In recognition of this, there has been a fair amount of thinking about how models of campaign planning and evaluation – and how we go about changing the world – should be adapted to incorporate these new realities.
But I’m wondering if this thinking goes far enough. Ultimately the temptation is always to shoehorn the approach into something recognisable, something that gives the impression that there is some kind of robust underlying strategy, and the possibility of learning lessons in a systematic way.
‘Theories of change’ approaches might be said to be a classic example of this partial approach. Rejecting the usefulness of developing detailed operational plans and focusing more on a strategic overview is all good. The argument for ‘theories of change’ is sound and has been well made. But the approach still assumes a degree of controllability and probability that may not actually accord with reality.
I’m speculating here, so could be as wrong as Aristotle, but I suspect a systematic look back on past plans to see the extent to which expectations, as set out initially, come to pass would invariably reveal major discrepancies between plan and actual. (Evidence of [lack of] success in prediction in all kinds of social scientific areas would certain point to that conclusion being likely.)
If that were true, then arguably the element of planning that tends to be most valued – the output, a physical plan arising from the process – is perhaps the least useful part of it.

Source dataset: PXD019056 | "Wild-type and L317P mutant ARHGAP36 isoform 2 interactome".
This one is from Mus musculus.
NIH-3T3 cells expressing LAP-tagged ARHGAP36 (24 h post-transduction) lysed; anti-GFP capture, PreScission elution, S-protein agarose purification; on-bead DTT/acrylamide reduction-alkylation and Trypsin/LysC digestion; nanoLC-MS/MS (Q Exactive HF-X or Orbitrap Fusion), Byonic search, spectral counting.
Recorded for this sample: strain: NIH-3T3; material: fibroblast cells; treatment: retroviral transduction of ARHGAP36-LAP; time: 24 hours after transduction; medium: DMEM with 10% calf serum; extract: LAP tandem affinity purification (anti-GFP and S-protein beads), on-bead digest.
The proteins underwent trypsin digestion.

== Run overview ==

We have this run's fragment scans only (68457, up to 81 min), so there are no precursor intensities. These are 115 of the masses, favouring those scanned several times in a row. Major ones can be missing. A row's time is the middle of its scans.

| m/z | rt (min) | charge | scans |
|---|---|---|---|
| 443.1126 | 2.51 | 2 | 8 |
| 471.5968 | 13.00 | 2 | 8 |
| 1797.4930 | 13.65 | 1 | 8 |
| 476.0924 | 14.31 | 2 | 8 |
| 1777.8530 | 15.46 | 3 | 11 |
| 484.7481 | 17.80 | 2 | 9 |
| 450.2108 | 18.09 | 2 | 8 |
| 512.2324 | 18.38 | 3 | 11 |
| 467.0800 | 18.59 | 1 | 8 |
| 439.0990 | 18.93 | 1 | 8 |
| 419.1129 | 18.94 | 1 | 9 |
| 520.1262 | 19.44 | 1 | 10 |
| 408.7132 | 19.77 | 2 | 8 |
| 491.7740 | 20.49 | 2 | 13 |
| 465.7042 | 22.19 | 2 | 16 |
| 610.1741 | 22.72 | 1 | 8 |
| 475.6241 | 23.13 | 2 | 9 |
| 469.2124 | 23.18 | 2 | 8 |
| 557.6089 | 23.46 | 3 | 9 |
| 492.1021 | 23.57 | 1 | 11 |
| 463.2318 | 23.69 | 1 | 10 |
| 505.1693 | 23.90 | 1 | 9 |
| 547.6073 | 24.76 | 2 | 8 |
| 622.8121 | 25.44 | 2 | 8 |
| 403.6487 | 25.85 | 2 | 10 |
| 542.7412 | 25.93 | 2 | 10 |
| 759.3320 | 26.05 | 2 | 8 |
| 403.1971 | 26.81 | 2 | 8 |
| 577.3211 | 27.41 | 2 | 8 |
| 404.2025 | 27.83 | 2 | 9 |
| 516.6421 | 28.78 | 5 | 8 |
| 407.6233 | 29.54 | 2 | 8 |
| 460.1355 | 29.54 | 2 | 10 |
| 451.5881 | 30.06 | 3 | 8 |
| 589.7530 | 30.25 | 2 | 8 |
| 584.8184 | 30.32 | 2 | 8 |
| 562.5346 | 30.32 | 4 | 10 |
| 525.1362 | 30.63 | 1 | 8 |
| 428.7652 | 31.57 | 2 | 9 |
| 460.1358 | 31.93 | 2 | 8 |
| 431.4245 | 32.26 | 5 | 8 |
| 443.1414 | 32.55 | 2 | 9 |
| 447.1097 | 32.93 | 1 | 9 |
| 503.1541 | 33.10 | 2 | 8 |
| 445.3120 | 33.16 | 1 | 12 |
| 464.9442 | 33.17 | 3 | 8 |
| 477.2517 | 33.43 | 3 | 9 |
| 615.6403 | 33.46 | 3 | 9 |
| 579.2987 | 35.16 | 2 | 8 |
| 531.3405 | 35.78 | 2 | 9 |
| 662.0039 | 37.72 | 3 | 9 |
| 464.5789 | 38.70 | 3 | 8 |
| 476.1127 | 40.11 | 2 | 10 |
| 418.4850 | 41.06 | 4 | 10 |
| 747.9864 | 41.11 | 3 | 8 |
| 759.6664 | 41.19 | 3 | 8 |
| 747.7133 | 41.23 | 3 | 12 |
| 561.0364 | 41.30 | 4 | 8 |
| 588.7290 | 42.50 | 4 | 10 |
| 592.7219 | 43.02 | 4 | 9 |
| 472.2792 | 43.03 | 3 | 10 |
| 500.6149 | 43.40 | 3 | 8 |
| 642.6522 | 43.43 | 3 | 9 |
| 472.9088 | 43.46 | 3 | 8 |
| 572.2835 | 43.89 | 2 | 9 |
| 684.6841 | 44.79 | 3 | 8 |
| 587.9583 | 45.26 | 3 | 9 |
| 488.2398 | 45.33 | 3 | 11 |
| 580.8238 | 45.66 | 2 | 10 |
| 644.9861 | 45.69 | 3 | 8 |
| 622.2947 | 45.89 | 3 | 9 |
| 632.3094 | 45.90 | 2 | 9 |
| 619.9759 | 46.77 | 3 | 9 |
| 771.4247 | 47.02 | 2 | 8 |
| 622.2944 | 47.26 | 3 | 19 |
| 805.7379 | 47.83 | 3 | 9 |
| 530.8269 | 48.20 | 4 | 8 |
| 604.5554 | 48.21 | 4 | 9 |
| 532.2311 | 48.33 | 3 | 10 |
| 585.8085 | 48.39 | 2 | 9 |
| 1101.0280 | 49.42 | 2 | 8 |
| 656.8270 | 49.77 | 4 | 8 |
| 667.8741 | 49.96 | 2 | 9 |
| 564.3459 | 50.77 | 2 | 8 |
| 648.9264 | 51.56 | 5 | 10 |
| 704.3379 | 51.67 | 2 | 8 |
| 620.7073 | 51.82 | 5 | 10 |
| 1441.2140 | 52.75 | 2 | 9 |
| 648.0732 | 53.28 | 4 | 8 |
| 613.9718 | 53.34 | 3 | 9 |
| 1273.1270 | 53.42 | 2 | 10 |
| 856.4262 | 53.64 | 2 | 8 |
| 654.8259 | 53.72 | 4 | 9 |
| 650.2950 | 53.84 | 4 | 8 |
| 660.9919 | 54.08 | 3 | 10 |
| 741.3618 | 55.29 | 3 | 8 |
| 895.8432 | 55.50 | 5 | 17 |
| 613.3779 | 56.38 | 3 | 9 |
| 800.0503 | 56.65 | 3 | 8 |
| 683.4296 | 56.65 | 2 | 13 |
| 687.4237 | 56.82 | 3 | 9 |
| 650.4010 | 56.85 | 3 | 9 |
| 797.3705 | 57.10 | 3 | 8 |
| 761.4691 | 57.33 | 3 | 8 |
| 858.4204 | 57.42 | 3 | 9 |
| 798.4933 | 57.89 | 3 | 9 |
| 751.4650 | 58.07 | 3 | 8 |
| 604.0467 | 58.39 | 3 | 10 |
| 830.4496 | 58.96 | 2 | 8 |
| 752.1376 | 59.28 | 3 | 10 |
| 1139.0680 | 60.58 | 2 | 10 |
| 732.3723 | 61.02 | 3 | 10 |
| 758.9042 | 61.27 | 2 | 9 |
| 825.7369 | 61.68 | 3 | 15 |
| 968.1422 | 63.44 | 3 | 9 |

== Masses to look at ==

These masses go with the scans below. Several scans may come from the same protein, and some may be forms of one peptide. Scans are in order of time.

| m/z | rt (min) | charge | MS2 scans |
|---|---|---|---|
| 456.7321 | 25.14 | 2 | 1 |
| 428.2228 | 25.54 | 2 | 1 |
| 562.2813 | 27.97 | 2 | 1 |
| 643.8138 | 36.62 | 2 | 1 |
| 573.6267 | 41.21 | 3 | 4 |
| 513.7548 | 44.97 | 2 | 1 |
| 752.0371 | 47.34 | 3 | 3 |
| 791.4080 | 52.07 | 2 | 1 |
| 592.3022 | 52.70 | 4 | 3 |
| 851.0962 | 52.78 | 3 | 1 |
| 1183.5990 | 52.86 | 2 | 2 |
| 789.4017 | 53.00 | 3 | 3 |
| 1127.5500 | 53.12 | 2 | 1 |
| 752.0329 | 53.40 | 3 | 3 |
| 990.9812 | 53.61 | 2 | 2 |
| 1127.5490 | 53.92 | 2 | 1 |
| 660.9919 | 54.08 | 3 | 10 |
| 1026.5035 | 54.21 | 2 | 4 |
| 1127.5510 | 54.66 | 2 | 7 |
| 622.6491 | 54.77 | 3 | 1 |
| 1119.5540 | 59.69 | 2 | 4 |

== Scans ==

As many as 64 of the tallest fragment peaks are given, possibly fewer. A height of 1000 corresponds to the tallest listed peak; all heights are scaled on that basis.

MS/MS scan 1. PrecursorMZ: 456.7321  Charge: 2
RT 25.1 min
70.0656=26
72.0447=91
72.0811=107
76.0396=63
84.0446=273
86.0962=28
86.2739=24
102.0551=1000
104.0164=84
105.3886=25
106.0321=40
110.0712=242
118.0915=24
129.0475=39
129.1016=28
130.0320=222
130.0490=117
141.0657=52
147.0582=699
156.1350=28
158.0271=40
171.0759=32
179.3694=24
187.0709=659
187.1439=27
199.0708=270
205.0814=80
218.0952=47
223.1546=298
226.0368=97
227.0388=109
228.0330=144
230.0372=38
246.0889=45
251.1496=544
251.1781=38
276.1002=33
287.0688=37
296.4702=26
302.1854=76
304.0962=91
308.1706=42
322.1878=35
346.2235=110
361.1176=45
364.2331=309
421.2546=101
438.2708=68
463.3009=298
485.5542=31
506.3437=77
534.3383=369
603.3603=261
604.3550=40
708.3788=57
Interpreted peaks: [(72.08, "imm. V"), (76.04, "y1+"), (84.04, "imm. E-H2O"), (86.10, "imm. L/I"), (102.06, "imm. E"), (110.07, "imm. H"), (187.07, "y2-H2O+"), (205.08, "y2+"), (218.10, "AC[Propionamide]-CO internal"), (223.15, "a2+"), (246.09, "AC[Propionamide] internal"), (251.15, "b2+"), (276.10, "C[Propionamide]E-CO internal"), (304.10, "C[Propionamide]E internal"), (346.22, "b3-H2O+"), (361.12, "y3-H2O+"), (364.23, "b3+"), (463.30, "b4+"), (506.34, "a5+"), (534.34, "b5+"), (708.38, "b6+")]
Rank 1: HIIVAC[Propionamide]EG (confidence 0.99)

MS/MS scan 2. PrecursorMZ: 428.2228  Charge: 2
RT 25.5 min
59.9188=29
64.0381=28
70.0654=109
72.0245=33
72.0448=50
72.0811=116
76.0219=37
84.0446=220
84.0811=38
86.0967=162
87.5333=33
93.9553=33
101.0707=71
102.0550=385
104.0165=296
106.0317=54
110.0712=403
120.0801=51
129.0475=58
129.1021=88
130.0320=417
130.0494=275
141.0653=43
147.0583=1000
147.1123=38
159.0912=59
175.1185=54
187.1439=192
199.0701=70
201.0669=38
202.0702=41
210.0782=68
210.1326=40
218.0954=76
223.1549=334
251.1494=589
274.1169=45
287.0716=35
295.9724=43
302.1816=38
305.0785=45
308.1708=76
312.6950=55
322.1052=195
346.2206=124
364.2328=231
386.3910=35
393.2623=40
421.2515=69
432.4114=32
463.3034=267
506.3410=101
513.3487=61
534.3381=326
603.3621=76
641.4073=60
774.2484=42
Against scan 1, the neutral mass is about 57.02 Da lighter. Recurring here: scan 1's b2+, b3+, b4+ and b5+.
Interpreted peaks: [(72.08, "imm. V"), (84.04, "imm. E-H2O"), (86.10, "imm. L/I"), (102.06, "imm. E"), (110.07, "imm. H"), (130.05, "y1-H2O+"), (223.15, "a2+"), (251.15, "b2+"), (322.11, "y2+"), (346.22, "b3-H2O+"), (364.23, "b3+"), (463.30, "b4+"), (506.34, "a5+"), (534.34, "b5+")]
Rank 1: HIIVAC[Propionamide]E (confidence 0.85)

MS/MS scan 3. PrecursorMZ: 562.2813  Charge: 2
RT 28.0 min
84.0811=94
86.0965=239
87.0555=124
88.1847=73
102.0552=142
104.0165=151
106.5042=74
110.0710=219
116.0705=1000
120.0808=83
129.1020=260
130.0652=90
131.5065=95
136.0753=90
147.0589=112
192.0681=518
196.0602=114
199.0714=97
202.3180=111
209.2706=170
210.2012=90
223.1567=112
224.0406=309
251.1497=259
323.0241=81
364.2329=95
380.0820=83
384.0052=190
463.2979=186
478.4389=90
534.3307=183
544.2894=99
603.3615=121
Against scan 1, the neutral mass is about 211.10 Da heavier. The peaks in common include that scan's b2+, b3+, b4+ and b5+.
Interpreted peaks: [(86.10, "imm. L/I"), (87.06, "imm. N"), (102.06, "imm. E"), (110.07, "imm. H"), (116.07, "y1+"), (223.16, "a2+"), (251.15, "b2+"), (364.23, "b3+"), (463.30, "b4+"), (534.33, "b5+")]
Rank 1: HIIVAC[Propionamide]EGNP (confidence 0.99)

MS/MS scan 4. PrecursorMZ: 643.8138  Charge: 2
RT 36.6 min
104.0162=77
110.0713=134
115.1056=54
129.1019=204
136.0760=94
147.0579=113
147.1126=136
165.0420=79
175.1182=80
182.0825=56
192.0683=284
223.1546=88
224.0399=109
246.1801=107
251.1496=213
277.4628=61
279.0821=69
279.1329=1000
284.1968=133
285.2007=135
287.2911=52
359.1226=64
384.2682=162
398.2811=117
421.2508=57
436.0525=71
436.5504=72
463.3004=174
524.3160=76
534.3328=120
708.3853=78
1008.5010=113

What can be more useful is the process itself, insofar as it allows space for critical discussion, enhances conceptual understanding, and creates a forum where assumptions can be challenged, differences can be aired, and perceptions and intelligence shared.
And if we move towards accepting the idea of unknowability, an alternative way to think about campaign planning would instead be that you have (a) a goal, (b) a good idea of the power dynamics surrounding the issue, (c) some robust thinking around multiple possible routes to the goal, and (d) a couple of islands of certainty (known external influencing points for example) in the sea of fog.
And then from there you just take it day by day. As the campaign unfolds, multiple possibilities continually collapse into reality, and you feel your way along the paths that reveal themselves as leading towards the goal.
In campaign evaluation terms, the implication is that what can be learnt from past experience may typically be exaggerated. The argument would be that a review of the past can only tell you that in a particular and unique, and unrepeatable, set of circumstances, there’s a case that such and such contribution was made.
This couldn’t convey any probability of replication; nor does such an analysis necessarily even validate (or not) the strategy, given that something other than what did actually happen could just have easily happened instead.
On that basis, evaluation could still be useful if focused, for example, on how well a particular organisation or group marshalls and mobilises its resources in ways that generate, exploit and leverage advantage, and how internal processes are fit or not for purpose. And it’s always useful to explore how others perceive you.
But expecting any more than that may be just as sensible as Aristotle suggesting that the function that the brain performed was to cool the blood.
blog by Jim Coe
I’m on twitter at @jim_coe
NB these thoughts draw (somewhat loosely) on: Philip Ball, ‘Critical Mass’; Vlatko Vedral ‘Decoding Reality’; David Orrell, ‘The Future of Everything’; & in particular Duncan Watts, ‘Everything is Obvious’